For a start what the three Federal ministers did was attack the judiciary in Victoria, for which they got a right bollocking from the Chief Justice of Victoria. Some sagely assert that they breached the doctrine of the separation of powers suggested by the Constitution. It is pretty clear that, insofar as their comments prejudiced a matter still to be determined, they had gone way too far. They attacked judges who by convention do not engage in political controversy, although sometimes having to decide matters which have varying degrees of political effect – that is, they were kicking someone who can’t really kick back. Others might say they were interfering with the independence of the judiciary, a cornerstone of the “checks and balances” enshrined in the Constitution.
That is the theory, but does it fairly represent reality ? Who are these judges ? There is some fairly learned writing which shows that judges are not representative of the community in its diversity. Private school education and usually of a conservative origin, trained in the doctrine of stare decisis to follow precedent. How do they get there ? They are appointed by the government – it really does help if you know the Attorney General. You do not have to look far to find judges who have previously been Ministers or ministerial staffers. Some are appointed it would seem as a reward for service to the Government. So for that reason alone the “independence” seems a little prejudiced. To varying degrees, appointments are made at the behest of,or with the agreement of the Chief Justice or head of jurisdiction. That also might narrow the field from which they come, and the kind of “independence” they represent.
The big issue in the doctrine of contempt is respect for the law. As Gilbert put it:
“The Law is the true embodiment of everything that’s excellent, it has no kind of fault or flaw, and I milords, embody the law”
Judges expect respect, and the law will punish disrespect of an open and obvious kind. But barristers regularly give cheek and even admonish judges in court without penalty.
The issue here is that there was public disparaging of judges, who “apply the law” and, the argument goes, this goes against the Rule Of Law which protects us from tyranny, and abuse by the rich and powerful. And a good thing too, to the extent that it does that. Of course there are judges who are bullies, who are pompous, let alone unfair.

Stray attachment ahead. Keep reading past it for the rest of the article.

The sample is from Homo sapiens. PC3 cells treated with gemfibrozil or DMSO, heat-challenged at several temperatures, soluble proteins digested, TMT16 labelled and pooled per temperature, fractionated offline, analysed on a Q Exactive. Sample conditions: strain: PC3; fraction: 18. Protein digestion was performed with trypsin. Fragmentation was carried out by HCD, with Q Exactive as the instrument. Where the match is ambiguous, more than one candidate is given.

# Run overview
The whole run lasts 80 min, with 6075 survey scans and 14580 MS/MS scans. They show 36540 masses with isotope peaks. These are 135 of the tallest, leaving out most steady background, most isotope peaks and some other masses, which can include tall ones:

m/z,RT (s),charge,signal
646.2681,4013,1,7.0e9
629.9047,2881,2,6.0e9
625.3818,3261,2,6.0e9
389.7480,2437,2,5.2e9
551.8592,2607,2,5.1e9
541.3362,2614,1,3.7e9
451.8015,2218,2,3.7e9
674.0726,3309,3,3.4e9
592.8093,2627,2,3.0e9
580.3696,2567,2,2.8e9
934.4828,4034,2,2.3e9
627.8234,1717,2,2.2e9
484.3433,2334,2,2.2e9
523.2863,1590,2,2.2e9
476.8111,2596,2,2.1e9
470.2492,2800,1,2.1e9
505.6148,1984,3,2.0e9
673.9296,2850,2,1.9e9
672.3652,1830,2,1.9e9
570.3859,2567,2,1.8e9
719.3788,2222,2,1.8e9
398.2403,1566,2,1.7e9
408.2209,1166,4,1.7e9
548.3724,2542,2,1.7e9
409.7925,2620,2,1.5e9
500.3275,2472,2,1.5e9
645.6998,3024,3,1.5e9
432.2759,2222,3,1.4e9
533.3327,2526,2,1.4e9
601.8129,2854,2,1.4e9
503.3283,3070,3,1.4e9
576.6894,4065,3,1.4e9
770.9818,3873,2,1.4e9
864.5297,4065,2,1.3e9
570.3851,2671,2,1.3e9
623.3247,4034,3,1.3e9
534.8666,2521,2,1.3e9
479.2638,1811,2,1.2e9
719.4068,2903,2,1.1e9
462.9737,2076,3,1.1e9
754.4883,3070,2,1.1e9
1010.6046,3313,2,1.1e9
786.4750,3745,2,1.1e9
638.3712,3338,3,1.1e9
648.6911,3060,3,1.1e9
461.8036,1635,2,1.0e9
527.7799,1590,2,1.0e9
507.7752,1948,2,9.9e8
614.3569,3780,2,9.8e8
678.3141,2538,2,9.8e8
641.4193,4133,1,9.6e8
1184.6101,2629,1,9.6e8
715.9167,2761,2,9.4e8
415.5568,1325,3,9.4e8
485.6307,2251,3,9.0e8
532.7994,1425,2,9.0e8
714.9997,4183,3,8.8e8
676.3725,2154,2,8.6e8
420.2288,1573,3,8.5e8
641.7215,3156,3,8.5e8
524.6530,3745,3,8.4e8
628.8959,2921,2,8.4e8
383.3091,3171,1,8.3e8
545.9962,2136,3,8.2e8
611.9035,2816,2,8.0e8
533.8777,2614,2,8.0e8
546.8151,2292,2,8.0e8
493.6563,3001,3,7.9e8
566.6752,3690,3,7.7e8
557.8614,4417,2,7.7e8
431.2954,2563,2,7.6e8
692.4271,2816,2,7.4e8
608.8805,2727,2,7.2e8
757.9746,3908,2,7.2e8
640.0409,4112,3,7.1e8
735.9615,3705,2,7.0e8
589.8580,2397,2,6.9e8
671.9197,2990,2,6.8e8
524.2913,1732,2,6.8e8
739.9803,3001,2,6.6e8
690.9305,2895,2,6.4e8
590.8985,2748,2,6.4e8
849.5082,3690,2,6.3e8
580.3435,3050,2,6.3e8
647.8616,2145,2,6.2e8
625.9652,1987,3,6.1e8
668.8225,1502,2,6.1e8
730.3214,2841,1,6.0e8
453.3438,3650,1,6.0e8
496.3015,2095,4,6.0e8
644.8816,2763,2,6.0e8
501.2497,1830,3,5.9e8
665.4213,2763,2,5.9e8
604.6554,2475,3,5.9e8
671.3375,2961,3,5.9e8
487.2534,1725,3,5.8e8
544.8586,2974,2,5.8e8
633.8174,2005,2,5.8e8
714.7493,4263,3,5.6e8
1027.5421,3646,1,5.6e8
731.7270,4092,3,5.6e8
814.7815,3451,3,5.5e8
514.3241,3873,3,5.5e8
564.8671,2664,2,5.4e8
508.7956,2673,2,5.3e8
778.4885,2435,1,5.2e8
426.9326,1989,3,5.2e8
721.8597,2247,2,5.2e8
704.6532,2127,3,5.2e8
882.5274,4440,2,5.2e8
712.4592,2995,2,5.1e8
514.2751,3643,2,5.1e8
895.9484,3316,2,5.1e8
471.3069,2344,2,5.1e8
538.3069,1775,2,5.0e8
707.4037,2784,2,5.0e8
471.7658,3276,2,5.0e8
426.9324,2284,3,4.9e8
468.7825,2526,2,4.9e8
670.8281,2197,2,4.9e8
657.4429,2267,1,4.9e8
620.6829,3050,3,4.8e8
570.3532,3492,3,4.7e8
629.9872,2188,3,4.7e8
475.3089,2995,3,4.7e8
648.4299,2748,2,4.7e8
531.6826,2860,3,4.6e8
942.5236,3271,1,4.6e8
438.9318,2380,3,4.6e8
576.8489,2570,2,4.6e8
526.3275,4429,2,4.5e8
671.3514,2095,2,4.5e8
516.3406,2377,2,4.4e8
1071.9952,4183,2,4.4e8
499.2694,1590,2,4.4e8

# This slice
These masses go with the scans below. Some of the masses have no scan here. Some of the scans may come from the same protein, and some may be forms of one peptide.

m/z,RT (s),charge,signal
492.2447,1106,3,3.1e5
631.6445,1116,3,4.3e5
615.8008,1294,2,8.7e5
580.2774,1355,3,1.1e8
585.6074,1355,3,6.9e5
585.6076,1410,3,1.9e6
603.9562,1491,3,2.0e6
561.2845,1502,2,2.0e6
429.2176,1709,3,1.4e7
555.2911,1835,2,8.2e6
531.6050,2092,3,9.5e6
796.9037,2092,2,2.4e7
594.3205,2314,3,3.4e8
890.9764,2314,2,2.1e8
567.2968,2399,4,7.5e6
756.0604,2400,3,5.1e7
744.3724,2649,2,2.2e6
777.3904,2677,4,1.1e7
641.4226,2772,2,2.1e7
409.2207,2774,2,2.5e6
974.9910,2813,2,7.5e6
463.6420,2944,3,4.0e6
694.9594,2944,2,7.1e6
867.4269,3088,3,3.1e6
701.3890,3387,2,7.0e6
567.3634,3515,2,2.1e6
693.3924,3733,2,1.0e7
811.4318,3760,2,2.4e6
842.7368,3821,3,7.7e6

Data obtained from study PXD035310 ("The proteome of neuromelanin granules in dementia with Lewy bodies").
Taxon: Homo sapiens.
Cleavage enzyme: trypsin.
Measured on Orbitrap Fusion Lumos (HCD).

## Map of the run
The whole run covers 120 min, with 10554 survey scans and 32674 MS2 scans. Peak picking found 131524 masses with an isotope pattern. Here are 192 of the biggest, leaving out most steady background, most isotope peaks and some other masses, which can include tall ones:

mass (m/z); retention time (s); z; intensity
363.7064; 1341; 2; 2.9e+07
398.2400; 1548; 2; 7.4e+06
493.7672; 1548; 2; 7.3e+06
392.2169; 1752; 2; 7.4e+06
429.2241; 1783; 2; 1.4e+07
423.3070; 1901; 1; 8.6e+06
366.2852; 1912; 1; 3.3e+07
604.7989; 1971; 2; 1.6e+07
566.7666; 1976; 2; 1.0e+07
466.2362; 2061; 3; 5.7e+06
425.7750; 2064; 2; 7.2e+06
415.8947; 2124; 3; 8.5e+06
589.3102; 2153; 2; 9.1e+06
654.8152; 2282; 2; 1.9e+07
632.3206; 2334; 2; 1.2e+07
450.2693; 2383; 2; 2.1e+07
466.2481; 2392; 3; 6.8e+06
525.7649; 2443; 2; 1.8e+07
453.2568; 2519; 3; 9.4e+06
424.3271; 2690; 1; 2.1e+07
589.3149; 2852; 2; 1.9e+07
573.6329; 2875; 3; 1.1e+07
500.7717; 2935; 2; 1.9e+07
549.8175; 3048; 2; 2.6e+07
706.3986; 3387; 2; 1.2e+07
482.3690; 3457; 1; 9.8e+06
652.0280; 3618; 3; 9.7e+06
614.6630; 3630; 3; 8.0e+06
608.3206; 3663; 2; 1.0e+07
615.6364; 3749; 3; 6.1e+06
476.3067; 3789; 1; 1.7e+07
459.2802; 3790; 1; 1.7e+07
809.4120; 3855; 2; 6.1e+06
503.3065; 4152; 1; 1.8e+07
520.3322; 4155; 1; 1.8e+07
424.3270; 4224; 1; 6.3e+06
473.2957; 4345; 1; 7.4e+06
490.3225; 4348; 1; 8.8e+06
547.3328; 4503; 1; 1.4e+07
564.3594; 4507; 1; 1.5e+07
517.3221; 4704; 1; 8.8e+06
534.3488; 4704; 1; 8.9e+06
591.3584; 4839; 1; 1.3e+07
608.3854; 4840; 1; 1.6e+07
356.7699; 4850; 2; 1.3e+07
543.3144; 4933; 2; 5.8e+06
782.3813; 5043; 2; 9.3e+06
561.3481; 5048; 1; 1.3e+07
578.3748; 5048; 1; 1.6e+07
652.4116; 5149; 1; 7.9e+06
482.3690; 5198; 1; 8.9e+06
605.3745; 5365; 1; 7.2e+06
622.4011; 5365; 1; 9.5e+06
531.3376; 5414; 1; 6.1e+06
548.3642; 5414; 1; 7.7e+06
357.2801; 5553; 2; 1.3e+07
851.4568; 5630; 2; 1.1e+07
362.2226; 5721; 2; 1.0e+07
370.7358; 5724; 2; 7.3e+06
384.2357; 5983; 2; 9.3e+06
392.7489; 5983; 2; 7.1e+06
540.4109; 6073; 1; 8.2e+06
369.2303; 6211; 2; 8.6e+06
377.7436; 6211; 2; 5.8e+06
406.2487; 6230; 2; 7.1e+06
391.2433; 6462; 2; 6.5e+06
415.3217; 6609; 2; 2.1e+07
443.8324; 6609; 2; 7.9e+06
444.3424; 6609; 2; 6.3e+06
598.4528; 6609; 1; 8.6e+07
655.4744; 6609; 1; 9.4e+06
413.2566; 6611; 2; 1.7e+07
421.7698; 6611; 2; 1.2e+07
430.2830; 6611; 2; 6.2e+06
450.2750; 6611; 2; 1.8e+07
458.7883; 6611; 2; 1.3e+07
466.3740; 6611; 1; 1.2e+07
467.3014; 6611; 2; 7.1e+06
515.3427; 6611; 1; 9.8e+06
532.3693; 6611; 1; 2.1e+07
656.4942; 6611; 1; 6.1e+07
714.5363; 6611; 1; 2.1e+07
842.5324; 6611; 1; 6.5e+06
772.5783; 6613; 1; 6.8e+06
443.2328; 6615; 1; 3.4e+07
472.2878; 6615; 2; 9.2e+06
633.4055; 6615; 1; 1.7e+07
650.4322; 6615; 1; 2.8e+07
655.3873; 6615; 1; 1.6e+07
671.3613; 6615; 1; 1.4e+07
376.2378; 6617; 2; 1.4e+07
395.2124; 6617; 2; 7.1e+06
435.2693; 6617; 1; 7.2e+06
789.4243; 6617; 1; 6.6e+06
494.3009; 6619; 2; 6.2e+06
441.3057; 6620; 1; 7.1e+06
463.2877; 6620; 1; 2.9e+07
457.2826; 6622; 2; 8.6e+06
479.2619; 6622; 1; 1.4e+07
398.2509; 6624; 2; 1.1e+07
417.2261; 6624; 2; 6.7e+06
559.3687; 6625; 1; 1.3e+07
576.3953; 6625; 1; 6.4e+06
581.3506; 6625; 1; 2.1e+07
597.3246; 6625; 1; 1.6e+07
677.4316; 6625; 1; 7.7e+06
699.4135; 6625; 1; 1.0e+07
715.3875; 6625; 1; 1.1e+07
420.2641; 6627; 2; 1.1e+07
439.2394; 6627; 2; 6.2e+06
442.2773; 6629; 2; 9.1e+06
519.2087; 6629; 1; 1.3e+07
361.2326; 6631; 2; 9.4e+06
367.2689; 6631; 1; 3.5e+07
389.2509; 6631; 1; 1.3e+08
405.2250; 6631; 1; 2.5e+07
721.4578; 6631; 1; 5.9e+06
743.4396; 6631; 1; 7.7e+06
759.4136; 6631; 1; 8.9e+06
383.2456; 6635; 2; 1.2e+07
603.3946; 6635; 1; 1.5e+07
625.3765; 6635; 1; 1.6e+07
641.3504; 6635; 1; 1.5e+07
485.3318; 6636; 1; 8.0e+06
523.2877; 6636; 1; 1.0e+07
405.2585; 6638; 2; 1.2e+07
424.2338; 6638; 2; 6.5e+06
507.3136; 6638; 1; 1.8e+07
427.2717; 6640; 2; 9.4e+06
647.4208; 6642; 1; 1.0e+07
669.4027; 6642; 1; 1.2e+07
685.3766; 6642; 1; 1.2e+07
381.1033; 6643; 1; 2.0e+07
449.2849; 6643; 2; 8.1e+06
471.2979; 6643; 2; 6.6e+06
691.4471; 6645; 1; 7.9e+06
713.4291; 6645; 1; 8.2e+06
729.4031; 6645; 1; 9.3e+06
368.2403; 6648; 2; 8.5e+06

Politicians are fair game, so why not judges? The difference is that politicians make the law, the judges are forced to apply it, as best they can. They rarely get an opportunity to fight back.
The interesting feature of the Three’s contempt was that it was ideological, suggesting that Victorian judges were a bunch of lefties, soft on terrorists. Anyone acquainted with said judges would be inclined to smile, but in a way that was the wickedness involved; it politicised a conventionally apolitical judiciary. Just like Donald Trump did when courts stayed his travel bans on citizens of muslim majority, mostly Middle Eastern, countries. That the Three were “ill-advised”, if they were, is clear. They had crossed a constitutional boundary.
Is the doctrine a Good Thing ? In some parts of the world, even in the USA, judges are elected and are in the thick of partisan politics. They have played a role in constitutional crises in Brazil and other South American countries. That does blur the lines of the “separation’ of the powers of the legislature and the judiciary. In Civil Law countries the judiciary is often a fierce opponent of politicians, as in Italy with the magistrates pursuit of Mafia connections to the Andreotti regime
The doctrine is a bulwark that makes the Rule Of Law a protection against the executive power of the State. This has probably been more for the benefit of corporations than for the lone citizen, but even that may be a justification. Doubtless there could be more protection for the citizen.
Interfering with a case before the courts, under the Common Law, is clearly improper. Attacking the judiciary undermines the separation of powers in the constitution, so better not to do it.
Jim Coombs is a retired magistrate and economist (and, yes I was a friend of a friend of the Attorney who appointed me)